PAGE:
The second part of day two in Edinburgh involved guest speakers which was a great privilege. We got a talk from the Solicitor General who spoke about her background and career. We also had talks from Claire Mitchell KC, Shelagh McCall KC, Advocate Nicola Gilchrist, and Advocate Martin Crawford. It was very interesting to hear how they each pursued a career in law, their memorable cases, and some of their top tips.


The third day in Edinburgh involved further advocacy training and preparation for the mock trials. At this stage, we had already been provided with the material for the trials which we briefly went through. The Mini-Devilling co-ordinators ran through the procedure and court etiquette, and we could ask any questions we had at this point.


Next, we had a talk from several speakers which again was a great privilege. The Advocate General for Scotland spoke to us about his role and provided his advice on advocacy. We then had a talk from Lord Turnbull who spoke about building the trust of the decision-maker, whether that is the jury or judge, and what constitutes good advocacy. Lord Turnbull also spoke about his experience and how he approached trials at the start of his career. Lastly, we heard from Neil Mackenzie KC, who talked about mindset, note taking and preparation.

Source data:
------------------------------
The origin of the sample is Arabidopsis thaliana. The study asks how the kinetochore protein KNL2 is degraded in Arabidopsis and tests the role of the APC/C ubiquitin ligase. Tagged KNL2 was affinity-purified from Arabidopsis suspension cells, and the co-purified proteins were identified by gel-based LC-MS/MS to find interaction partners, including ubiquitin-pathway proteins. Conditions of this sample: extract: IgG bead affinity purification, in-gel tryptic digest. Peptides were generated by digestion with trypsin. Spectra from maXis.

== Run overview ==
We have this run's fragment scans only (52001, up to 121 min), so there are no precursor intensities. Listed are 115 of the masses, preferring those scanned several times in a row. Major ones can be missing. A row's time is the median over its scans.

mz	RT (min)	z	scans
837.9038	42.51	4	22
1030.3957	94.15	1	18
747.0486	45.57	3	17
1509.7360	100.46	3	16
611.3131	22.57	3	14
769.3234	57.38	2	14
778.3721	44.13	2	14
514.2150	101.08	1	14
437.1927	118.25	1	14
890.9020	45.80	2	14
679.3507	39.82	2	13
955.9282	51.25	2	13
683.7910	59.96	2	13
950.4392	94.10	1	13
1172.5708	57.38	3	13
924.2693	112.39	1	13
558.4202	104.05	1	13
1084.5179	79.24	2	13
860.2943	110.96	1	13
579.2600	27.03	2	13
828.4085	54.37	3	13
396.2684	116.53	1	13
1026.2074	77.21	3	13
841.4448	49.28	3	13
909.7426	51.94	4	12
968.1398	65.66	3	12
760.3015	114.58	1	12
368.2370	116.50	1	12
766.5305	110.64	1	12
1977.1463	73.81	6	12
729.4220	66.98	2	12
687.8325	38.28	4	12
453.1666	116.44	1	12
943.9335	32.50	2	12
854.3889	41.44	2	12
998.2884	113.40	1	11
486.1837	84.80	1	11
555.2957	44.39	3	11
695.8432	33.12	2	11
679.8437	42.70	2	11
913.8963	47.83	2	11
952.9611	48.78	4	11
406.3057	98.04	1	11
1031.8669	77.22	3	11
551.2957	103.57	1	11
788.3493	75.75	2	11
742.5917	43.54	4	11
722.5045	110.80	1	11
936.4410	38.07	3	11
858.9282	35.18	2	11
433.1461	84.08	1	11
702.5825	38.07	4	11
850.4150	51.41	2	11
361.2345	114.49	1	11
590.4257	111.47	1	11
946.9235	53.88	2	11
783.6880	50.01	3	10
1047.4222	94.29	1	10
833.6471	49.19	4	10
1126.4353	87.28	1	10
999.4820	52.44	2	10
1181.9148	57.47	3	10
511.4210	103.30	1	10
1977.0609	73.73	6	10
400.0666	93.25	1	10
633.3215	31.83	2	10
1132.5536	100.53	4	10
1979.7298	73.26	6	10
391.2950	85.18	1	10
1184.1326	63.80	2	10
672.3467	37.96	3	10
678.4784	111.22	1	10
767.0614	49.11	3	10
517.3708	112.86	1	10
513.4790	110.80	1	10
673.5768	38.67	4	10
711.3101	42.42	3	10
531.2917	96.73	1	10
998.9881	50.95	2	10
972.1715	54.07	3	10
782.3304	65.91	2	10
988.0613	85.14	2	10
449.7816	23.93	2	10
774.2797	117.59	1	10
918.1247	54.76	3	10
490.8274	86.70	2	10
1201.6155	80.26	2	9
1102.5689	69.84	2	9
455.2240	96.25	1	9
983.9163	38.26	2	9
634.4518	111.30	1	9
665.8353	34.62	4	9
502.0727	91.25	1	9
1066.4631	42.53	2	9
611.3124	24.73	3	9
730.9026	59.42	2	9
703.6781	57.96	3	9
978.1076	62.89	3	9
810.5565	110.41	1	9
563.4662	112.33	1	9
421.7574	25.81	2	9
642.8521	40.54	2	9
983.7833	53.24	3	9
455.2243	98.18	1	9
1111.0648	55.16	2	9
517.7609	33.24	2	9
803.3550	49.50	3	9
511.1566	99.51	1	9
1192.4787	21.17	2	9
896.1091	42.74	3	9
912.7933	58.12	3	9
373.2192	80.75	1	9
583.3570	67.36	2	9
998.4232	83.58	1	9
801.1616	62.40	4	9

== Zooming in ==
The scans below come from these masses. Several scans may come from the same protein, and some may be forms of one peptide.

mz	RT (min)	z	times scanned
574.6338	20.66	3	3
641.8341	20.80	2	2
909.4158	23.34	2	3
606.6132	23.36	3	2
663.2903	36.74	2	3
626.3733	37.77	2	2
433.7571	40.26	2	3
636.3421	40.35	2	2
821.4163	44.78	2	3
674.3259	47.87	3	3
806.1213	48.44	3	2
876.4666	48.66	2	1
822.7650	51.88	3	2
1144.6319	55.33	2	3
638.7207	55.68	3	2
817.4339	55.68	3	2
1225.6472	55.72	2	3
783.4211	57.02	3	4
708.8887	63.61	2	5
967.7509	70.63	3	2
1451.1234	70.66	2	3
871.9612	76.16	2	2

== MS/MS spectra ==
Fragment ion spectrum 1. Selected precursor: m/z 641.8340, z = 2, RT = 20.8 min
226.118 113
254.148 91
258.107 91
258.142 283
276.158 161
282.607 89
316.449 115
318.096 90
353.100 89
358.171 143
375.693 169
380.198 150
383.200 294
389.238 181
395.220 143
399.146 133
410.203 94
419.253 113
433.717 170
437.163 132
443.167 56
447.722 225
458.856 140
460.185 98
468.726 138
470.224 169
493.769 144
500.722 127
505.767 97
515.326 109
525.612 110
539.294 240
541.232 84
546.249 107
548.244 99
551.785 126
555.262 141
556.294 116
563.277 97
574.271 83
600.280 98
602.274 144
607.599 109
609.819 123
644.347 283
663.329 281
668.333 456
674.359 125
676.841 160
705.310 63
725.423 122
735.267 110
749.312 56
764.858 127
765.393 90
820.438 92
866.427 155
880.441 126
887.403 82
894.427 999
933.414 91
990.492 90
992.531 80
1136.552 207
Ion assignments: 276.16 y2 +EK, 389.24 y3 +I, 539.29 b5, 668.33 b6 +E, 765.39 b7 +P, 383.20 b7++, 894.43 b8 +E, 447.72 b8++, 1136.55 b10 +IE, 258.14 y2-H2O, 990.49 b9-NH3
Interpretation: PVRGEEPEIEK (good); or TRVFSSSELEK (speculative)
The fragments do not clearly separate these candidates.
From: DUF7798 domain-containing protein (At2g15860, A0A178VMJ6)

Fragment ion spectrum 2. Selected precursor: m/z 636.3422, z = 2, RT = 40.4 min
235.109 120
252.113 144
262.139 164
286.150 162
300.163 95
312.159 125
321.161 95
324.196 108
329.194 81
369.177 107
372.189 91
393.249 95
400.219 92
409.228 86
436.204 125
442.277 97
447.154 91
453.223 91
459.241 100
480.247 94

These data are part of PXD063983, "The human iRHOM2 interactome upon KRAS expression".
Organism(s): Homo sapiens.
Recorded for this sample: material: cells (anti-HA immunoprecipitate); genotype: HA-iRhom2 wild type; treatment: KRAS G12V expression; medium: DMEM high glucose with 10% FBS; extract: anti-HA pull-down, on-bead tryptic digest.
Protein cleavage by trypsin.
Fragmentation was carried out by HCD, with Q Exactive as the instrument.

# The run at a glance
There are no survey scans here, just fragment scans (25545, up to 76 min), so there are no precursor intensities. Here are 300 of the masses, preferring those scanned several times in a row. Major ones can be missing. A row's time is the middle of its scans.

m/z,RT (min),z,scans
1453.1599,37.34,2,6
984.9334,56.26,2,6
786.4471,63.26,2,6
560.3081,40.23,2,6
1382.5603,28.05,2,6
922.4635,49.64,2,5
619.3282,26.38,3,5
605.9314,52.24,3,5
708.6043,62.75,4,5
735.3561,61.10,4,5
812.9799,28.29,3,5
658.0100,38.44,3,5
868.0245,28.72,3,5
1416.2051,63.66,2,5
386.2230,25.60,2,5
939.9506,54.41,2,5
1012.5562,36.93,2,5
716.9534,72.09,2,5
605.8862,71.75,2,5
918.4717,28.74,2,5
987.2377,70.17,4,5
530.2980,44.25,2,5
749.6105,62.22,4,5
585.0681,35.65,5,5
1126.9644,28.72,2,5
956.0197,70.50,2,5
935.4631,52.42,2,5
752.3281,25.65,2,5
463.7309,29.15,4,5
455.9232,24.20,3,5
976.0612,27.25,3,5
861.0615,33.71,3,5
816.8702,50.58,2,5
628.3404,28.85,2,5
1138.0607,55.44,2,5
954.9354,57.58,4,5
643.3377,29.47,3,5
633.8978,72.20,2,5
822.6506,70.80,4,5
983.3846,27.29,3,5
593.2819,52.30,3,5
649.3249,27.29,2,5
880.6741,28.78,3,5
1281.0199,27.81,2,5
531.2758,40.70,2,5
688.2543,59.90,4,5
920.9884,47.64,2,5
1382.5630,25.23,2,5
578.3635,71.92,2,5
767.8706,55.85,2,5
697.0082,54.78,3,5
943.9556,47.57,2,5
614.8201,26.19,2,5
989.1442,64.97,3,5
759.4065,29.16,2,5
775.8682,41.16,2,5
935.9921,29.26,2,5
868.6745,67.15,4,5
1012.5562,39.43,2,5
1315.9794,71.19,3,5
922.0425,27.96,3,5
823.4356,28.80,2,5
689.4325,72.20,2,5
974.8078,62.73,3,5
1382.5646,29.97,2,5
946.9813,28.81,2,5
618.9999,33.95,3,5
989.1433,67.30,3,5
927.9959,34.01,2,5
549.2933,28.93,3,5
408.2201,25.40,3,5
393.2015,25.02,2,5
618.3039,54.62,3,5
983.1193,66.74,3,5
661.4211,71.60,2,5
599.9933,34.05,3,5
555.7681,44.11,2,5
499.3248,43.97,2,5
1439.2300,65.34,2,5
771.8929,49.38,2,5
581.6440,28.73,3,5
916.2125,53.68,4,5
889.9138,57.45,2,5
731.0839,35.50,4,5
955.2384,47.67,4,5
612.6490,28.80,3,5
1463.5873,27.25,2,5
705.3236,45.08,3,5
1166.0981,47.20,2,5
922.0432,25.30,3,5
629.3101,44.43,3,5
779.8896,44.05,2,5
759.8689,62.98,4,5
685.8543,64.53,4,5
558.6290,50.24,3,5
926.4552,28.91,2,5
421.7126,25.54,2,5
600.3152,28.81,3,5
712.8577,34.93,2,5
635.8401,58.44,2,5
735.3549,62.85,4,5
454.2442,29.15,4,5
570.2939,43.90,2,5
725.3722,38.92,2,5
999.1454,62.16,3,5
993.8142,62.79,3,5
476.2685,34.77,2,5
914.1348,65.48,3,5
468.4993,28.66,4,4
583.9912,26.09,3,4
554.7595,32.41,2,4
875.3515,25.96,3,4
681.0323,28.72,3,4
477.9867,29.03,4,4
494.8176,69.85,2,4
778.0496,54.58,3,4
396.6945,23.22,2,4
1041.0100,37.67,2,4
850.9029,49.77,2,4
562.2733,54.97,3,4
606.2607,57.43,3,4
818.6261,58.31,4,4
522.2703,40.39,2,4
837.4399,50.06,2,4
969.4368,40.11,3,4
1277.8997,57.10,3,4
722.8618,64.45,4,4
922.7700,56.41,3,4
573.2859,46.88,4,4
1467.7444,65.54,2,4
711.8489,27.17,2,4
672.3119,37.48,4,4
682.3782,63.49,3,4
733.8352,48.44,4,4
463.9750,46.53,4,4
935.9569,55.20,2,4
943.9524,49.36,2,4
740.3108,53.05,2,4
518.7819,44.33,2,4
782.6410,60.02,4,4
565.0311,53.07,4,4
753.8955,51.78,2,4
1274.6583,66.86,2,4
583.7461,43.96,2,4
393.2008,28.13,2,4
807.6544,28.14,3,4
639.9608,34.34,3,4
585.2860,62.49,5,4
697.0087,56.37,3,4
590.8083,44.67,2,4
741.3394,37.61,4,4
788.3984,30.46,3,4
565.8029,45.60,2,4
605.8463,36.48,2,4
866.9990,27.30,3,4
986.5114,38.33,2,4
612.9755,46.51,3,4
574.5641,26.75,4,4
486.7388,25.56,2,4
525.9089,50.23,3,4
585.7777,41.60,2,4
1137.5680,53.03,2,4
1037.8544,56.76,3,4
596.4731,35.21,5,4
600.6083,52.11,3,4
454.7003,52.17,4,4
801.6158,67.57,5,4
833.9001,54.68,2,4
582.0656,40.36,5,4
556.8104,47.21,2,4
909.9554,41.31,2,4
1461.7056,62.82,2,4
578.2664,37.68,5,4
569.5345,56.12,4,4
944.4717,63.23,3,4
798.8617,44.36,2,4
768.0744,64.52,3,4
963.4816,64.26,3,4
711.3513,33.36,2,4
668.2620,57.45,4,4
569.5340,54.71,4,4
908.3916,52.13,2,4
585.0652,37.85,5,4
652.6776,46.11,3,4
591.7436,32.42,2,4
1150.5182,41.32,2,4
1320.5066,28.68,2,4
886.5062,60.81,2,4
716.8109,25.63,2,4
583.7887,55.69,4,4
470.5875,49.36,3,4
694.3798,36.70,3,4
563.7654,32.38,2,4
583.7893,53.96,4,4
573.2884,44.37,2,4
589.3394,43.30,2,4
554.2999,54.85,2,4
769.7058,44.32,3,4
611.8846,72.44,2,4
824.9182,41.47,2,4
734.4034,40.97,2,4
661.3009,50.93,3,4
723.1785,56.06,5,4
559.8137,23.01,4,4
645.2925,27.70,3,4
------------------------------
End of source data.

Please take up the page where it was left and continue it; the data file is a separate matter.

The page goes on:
Mock Trials (day 4)


I was in my element because for the mock trials, I was acting as Defence Counsel. We were provided with the summary of evidence, crown witness statements and defence witness statements well in advance of the day to allow us time to prepare. It also gave us the opportunity to clarify any questions we had with our Mini-Devilmaster which was very helpful.